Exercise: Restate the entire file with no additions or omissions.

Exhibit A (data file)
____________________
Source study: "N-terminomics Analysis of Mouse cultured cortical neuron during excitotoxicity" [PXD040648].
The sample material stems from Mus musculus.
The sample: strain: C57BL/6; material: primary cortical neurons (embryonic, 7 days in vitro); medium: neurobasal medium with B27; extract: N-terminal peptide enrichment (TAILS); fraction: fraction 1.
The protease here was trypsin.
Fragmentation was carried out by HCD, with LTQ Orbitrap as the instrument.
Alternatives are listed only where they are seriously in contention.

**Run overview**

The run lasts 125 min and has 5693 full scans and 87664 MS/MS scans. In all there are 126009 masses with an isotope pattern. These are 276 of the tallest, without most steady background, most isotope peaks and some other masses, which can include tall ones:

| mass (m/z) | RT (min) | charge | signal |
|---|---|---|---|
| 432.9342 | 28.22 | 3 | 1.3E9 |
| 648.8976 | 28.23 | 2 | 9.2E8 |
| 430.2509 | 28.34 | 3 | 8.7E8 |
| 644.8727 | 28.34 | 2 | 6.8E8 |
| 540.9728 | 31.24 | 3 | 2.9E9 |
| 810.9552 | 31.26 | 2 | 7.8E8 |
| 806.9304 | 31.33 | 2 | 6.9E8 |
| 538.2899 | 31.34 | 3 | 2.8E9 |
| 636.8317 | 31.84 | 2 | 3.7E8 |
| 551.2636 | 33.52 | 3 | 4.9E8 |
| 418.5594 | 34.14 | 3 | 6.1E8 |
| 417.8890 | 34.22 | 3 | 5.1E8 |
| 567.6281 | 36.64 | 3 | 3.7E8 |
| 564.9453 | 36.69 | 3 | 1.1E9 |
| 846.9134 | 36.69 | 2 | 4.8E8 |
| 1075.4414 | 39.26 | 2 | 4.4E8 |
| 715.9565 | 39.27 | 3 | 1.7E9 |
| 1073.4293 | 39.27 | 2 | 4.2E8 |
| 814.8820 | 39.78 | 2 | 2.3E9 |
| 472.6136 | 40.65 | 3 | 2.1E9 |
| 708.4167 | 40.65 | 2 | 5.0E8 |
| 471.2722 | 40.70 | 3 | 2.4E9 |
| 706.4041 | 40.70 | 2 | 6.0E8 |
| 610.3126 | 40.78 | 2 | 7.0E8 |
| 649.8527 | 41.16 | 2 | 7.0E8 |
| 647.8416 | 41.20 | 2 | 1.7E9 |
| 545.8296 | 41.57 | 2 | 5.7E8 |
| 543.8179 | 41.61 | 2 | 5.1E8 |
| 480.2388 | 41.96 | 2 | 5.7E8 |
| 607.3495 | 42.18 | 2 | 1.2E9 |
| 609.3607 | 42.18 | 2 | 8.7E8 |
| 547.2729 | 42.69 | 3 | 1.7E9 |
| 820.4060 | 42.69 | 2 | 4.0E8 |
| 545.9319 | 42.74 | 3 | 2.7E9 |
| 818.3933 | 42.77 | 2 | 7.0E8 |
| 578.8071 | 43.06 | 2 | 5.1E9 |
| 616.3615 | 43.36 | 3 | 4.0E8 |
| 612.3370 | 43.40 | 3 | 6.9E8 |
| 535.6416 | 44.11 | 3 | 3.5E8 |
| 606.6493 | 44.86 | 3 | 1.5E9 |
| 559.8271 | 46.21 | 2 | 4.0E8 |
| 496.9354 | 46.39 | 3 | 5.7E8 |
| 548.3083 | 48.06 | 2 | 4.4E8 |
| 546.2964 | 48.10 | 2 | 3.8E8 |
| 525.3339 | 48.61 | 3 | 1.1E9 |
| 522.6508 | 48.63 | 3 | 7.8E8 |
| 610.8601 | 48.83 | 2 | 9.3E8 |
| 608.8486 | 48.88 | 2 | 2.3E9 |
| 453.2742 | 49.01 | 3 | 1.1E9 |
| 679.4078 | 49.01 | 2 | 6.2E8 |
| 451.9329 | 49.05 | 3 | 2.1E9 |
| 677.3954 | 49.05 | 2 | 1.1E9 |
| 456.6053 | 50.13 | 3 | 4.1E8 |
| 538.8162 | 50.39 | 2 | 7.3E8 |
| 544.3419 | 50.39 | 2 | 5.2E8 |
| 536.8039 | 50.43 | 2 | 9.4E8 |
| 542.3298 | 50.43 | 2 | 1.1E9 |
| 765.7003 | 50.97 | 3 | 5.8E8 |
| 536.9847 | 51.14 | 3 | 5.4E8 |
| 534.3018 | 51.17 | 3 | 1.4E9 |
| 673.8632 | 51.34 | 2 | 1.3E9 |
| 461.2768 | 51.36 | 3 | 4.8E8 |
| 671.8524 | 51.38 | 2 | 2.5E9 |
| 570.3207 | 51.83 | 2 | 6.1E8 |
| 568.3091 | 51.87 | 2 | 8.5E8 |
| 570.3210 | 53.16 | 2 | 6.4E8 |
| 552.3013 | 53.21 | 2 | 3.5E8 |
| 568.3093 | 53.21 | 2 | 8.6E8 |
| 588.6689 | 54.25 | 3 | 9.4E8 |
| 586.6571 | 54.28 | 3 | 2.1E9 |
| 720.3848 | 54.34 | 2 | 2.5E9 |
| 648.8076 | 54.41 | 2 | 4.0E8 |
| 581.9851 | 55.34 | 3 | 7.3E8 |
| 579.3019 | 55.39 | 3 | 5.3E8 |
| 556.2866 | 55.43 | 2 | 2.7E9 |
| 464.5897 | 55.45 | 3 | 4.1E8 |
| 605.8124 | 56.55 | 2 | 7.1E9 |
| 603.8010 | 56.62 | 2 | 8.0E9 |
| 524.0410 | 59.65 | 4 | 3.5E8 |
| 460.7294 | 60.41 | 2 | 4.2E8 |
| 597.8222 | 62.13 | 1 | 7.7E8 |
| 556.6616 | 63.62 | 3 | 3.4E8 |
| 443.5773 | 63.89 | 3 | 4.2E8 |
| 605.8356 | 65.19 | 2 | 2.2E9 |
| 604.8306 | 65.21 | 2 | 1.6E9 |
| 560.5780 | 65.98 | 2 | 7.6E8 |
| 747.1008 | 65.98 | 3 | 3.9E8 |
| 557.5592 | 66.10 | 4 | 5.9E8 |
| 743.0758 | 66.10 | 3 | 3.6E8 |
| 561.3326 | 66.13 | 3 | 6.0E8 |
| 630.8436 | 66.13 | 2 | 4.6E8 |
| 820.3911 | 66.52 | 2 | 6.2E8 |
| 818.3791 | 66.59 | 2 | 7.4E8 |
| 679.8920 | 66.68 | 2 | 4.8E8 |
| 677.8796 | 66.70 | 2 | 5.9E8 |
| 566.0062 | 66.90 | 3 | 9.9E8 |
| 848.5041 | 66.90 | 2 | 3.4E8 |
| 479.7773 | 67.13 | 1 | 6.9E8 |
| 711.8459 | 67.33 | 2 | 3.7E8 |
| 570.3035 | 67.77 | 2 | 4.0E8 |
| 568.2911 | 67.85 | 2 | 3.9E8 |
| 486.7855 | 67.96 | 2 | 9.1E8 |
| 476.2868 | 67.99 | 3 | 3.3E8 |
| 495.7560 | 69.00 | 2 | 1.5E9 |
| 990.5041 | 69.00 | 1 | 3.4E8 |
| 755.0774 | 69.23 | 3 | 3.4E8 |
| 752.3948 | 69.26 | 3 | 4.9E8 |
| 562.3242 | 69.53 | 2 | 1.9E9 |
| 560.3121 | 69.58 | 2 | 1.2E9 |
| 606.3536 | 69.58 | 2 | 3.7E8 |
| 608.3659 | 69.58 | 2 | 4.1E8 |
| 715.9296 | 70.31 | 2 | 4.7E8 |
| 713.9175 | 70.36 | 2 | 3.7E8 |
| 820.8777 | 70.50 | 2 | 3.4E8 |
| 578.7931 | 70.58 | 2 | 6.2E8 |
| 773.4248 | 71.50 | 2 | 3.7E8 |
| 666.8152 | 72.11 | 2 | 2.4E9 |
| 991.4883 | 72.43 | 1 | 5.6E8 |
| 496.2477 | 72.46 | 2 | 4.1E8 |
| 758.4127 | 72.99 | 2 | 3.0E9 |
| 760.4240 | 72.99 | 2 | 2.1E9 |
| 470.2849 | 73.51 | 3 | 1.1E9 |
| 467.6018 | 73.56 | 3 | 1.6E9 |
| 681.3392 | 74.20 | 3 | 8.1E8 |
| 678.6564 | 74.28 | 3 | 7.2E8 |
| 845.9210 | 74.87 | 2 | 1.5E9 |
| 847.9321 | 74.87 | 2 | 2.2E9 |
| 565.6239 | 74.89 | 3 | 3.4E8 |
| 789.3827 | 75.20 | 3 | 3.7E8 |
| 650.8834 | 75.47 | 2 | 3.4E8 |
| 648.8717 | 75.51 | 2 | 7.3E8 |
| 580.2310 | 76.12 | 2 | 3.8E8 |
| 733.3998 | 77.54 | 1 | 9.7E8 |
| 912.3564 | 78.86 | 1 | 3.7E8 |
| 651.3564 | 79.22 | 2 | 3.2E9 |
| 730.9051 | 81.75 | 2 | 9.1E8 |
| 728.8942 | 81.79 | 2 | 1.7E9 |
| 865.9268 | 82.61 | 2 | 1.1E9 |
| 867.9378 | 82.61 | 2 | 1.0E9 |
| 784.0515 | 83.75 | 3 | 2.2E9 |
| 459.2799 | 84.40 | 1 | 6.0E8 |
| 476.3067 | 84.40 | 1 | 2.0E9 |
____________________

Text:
Source study: "N-terminomics Analysis of Mouse cultured cortical neuron during excitotoxicity" [PXD040648].
The sample material stems from Mus musculus.
The sample: strain: C57BL/6; material: primary cortical neurons (embryonic, 7 days in vitro); medium: neurobasal medium with B27; extract: N-terminal peptide enrichment (TAILS); fraction: fraction 1.
The protease here was trypsin.
Fragmentation was carried out by HCD, with LTQ Orbitrap as the instrument.
Alternatives are listed only where they are seriously in contention.

**Run overview**

The run lasts 125 min and has 5693 full scans and 87664 MS/MS scans. In all there are 126009 masses with an isotope pattern. These are 276 of the tallest, without most steady background, most isotope peaks and some other masses, which can include tall ones:

| mass (m/z) | RT (min) | charge | signal |
|---|---|---|---|
| 432.9342 | 28.22 | 3 | 1.3E9 |
| 648.8976 | 28.23 | 2 | 9.2E8 |
| 430.2509 | 28.34 | 3 | 8.7E8 |
| 644.8727 | 28.34 | 2 | 6.8E8 |
| 540.9728 | 31.24 | 3 | 2.9E9 |
| 810.9552 | 31.26 | 2 | 7.8E8 |
| 806.9304 | 31.33 | 2 | 6.9E8 |
| 538.2899 | 31.34 | 3 | 2.8E9 |
| 636.8317 | 31.84 | 2 | 3.7E8 |
| 551.2636 | 33.52 | 3 | 4.9E8 |
| 418.5594 | 34.14 | 3 | 6.1E8 |
| 417.8890 | 34.22 | 3 | 5.1E8 |
| 567.6281 | 36.64 | 3 | 3.7E8 |
| 564.9453 | 36.69 | 3 | 1.1E9 |
| 846.9134 | 36.69 | 2 | 4.8E8 |
| 1075.4414 | 39.26 | 2 | 4.4E8 |
| 715.9565 | 39.27 | 3 | 1.7E9 |
| 1073.4293 | 39.27 | 2 | 4.2E8 |
| 814.8820 | 39.78 | 2 | 2.3E9 |
| 472.6136 | 40.65 | 3 | 2.1E9 |
| 708.4167 | 40.65 | 2 | 5.0E8 |
| 471.2722 | 40.70 | 3 | 2.4E9 |
| 706.4041 | 40.70 | 2 | 6.0E8 |
| 610.3126 | 40.78 | 2 | 7.0E8 |
| 649.8527 | 41.16 | 2 | 7.0E8 |
| 647.8416 | 41.20 | 2 | 1.7E9 |
| 545.8296 | 41.57 | 2 | 5.7E8 |
| 543.8179 | 41.61 | 2 | 5.1E8 |
| 480.2388 | 41.96 | 2 | 5.7E8 |
| 607.3495 | 42.18 | 2 | 1.2E9 |
| 609.3607 | 42.18 | 2 | 8.7E8 |
| 547.2729 | 42.69 | 3 | 1.7E9 |
| 820.4060 | 42.69 | 2 | 4.0E8 |
| 545.9319 | 42.74 | 3 | 2.7E9 |
| 818.3933 | 42.77 | 2 | 7.0E8 |
| 578.8071 | 43.06 | 2 | 5.1E9 |
| 616.3615 | 43.36 | 3 | 4.0E8 |
| 612.3370 | 43.40 | 3 | 6.9E8 |
| 535.6416 | 44.11 | 3 | 3.5E8 |
| 606.6493 | 44.86 | 3 | 1.5E9 |
| 559.8271 | 46.21 | 2 | 4.0E8 |
| 496.9354 | 46.39 | 3 | 5.7E8 |
| 548.3083 | 48.06 | 2 | 4.4E8 |
| 546.2964 | 48.10 | 2 | 3.8E8 |
| 525.3339 | 48.61 | 3 | 1.1E9 |
| 522.6508 | 48.63 | 3 | 7.8E8 |
| 610.8601 | 48.83 | 2 | 9.3E8 |
| 608.8486 | 48.88 | 2 | 2.3E9 |
| 453.2742 | 49.01 | 3 | 1.1E9 |
| 679.4078 | 49.01 | 2 | 6.2E8 |
| 451.9329 | 49.05 | 3 | 2.1E9 |
| 677.3954 | 49.05 | 2 | 1.1E9 |
| 456.6053 | 50.13 | 3 | 4.1E8 |
| 538.8162 | 50.39 | 2 | 7.3E8 |
| 544.3419 | 50.39 | 2 | 5.2E8 |
| 536.8039 | 50.43 | 2 | 9.4E8 |
| 542.3298 | 50.43 | 2 | 1.1E9 |
| 765.7003 | 50.97 | 3 | 5.8E8 |
| 536.9847 | 51.14 | 3 | 5.4E8 |
| 534.3018 | 51.17 | 3 | 1.4E9 |
| 673.8632 | 51.34 | 2 | 1.3E9 |
| 461.2768 | 51.36 | 3 | 4.8E8 |
| 671.8524 | 51.38 | 2 | 2.5E9 |
| 570.3207 | 51.83 | 2 | 6.1E8 |
| 568.3091 | 51.87 | 2 | 8.5E8 |
| 570.3210 | 53.16 | 2 | 6.4E8 |
| 552.3013 | 53.21 | 2 | 3.5E8 |
| 568.3093 | 53.21 | 2 | 8.6E8 |
| 588.6689 | 54.25 | 3 | 9.4E8 |
| 586.6571 | 54.28 | 3 | 2.1E9 |
| 720.3848 | 54.34 | 2 | 2.5E9 |
| 648.8076 | 54.41 | 2 | 4.0E8 |
| 581.9851 | 55.34 | 3 | 7.3E8 |
| 579.3019 | 55.39 | 3 | 5.3E8 |
| 556.2866 | 55.43 | 2 | 2.7E9 |
| 464.5897 | 55.45 | 3 | 4.1E8 |
| 605.8124 | 56.55 | 2 | 7.1E9 |
| 603.8010 | 56.62 | 2 | 8.0E9 |
| 524.0410 | 59.65 | 4 | 3.5E8 |
| 460.7294 | 60.41 | 2 | 4.2E8 |
| 597.8222 | 62.13 | 1 | 7.7E8 |
| 556.6616 | 63.62 | 3 | 3.4E8 |
| 443.5773 | 63.89 | 3 | 4.2E8 |
| 605.8356 | 65.19 | 2 | 2.2E9 |
| 604.8306 | 65.21 | 2 | 1.6E9 |
| 560.5780 | 65.98 | 2 | 7.6E8 |
| 747.1008 | 65.98 | 3 | 3.9E8 |
| 557.5592 | 66.10 | 4 | 5.9E8 |
| 743.0758 | 66.10 | 3 | 3.6E8 |
| 561.3326 | 66.13 | 3 | 6.0E8 |
| 630.8436 | 66.13 | 2 | 4.6E8 |
| 820.3911 | 66.52 | 2 | 6.2E8 |
| 818.3791 | 66.59 | 2 | 7.4E8 |
| 679.8920 | 66.68 | 2 | 4.8E8 |
| 677.8796 | 66.70 | 2 | 5.9E8 |
| 566.0062 | 66.90 | 3 | 9.9E8 |
| 848.5041 | 66.90 | 2 | 3.4E8 |
| 479.7773 | 67.13 | 1 | 6.9E8 |
| 711.8459 | 67.33 | 2 | 3.7E8 |
| 570.3035 | 67.77 | 2 | 4.0E8 |
| 568.2911 | 67.85 | 2 | 3.9E8 |
| 486.7855 | 67.96 | 2 | 9.1E8 |
| 476.2868 | 67.99 | 3 | 3.3E8 |
| 495.7560 | 69.00 | 2 | 1.5E9 |
| 990.5041 | 69.00 | 1 | 3.4E8 |
| 755.0774 | 69.23 | 3 | 3.4E8 |
| 752.3948 | 69.26 | 3 | 4.9E8 |
| 562.3242 | 69.53 | 2 | 1.9E9 |
| 560.3121 | 69.58 | 2 | 1.2E9 |
| 606.3536 | 69.58 | 2 | 3.7E8 |
| 608.3659 | 69.58 | 2 | 4.1E8 |
| 715.9296 | 70.31 | 2 | 4.7E8 |
| 713.9175 | 70.36 | 2 | 3.7E8 |
| 820.8777 | 70.50 | 2 | 3.4E8 |
| 578.7931 | 70.58 | 2 | 6.2E8 |
| 773.4248 | 71.50 | 2 | 3.7E8 |
| 666.8152 | 72.11 | 2 | 2.4E9 |
| 991.4883 | 72.43 | 1 | 5.6E8 |
| 496.2477 | 72.46 | 2 | 4.1E8 |
| 758.4127 | 72.99 | 2 | 3.0E9 |
| 760.4240 | 72.99 | 2 | 2.1E9 |
| 470.2849 | 73.51 | 3 | 1.1E9 |
| 467.6018 | 73.56 | 3 | 1.6E9 |
| 681.3392 | 74.20 | 3 | 8.1E8 |
| 678.6564 | 74.28 | 3 | 7.2E8 |
| 845.9210 | 74.87 | 2 | 1.5E9 |
| 847.9321 | 74.87 | 2 | 2.2E9 |
| 565.6239 | 74.89 | 3 | 3.4E8 |
| 789.3827 | 75.20 | 3 | 3.7E8 |
| 650.8834 | 75.47 | 2 | 3.4E8 |
| 648.8717 | 75.51 | 2 | 7.3E8 |
| 580.2310 | 76.12 | 2 | 3.8E8 |
| 733.3998 | 77.54 | 1 | 9.7E8 |
| 912.3564 | 78.86 | 1 | 3.7E8 |
| 651.3564 | 79.22 | 2 | 3.2E9 |
| 730.9051 | 81.75 | 2 | 9.1E8 |
| 728.8942 | 81.79 | 2 | 1.7E9 |
| 865.9268 | 82.61 | 2 | 1.1E9 |
| 867.9378 | 82.61 | 2 | 1.0E9 |
| 784.0515 | 83.75 | 3 | 2.2E9 |
| 459.2799 | 84.40 | 1 | 6.0E8 |
| 476.3067 | 84.40 | 1 | 2.0E9 |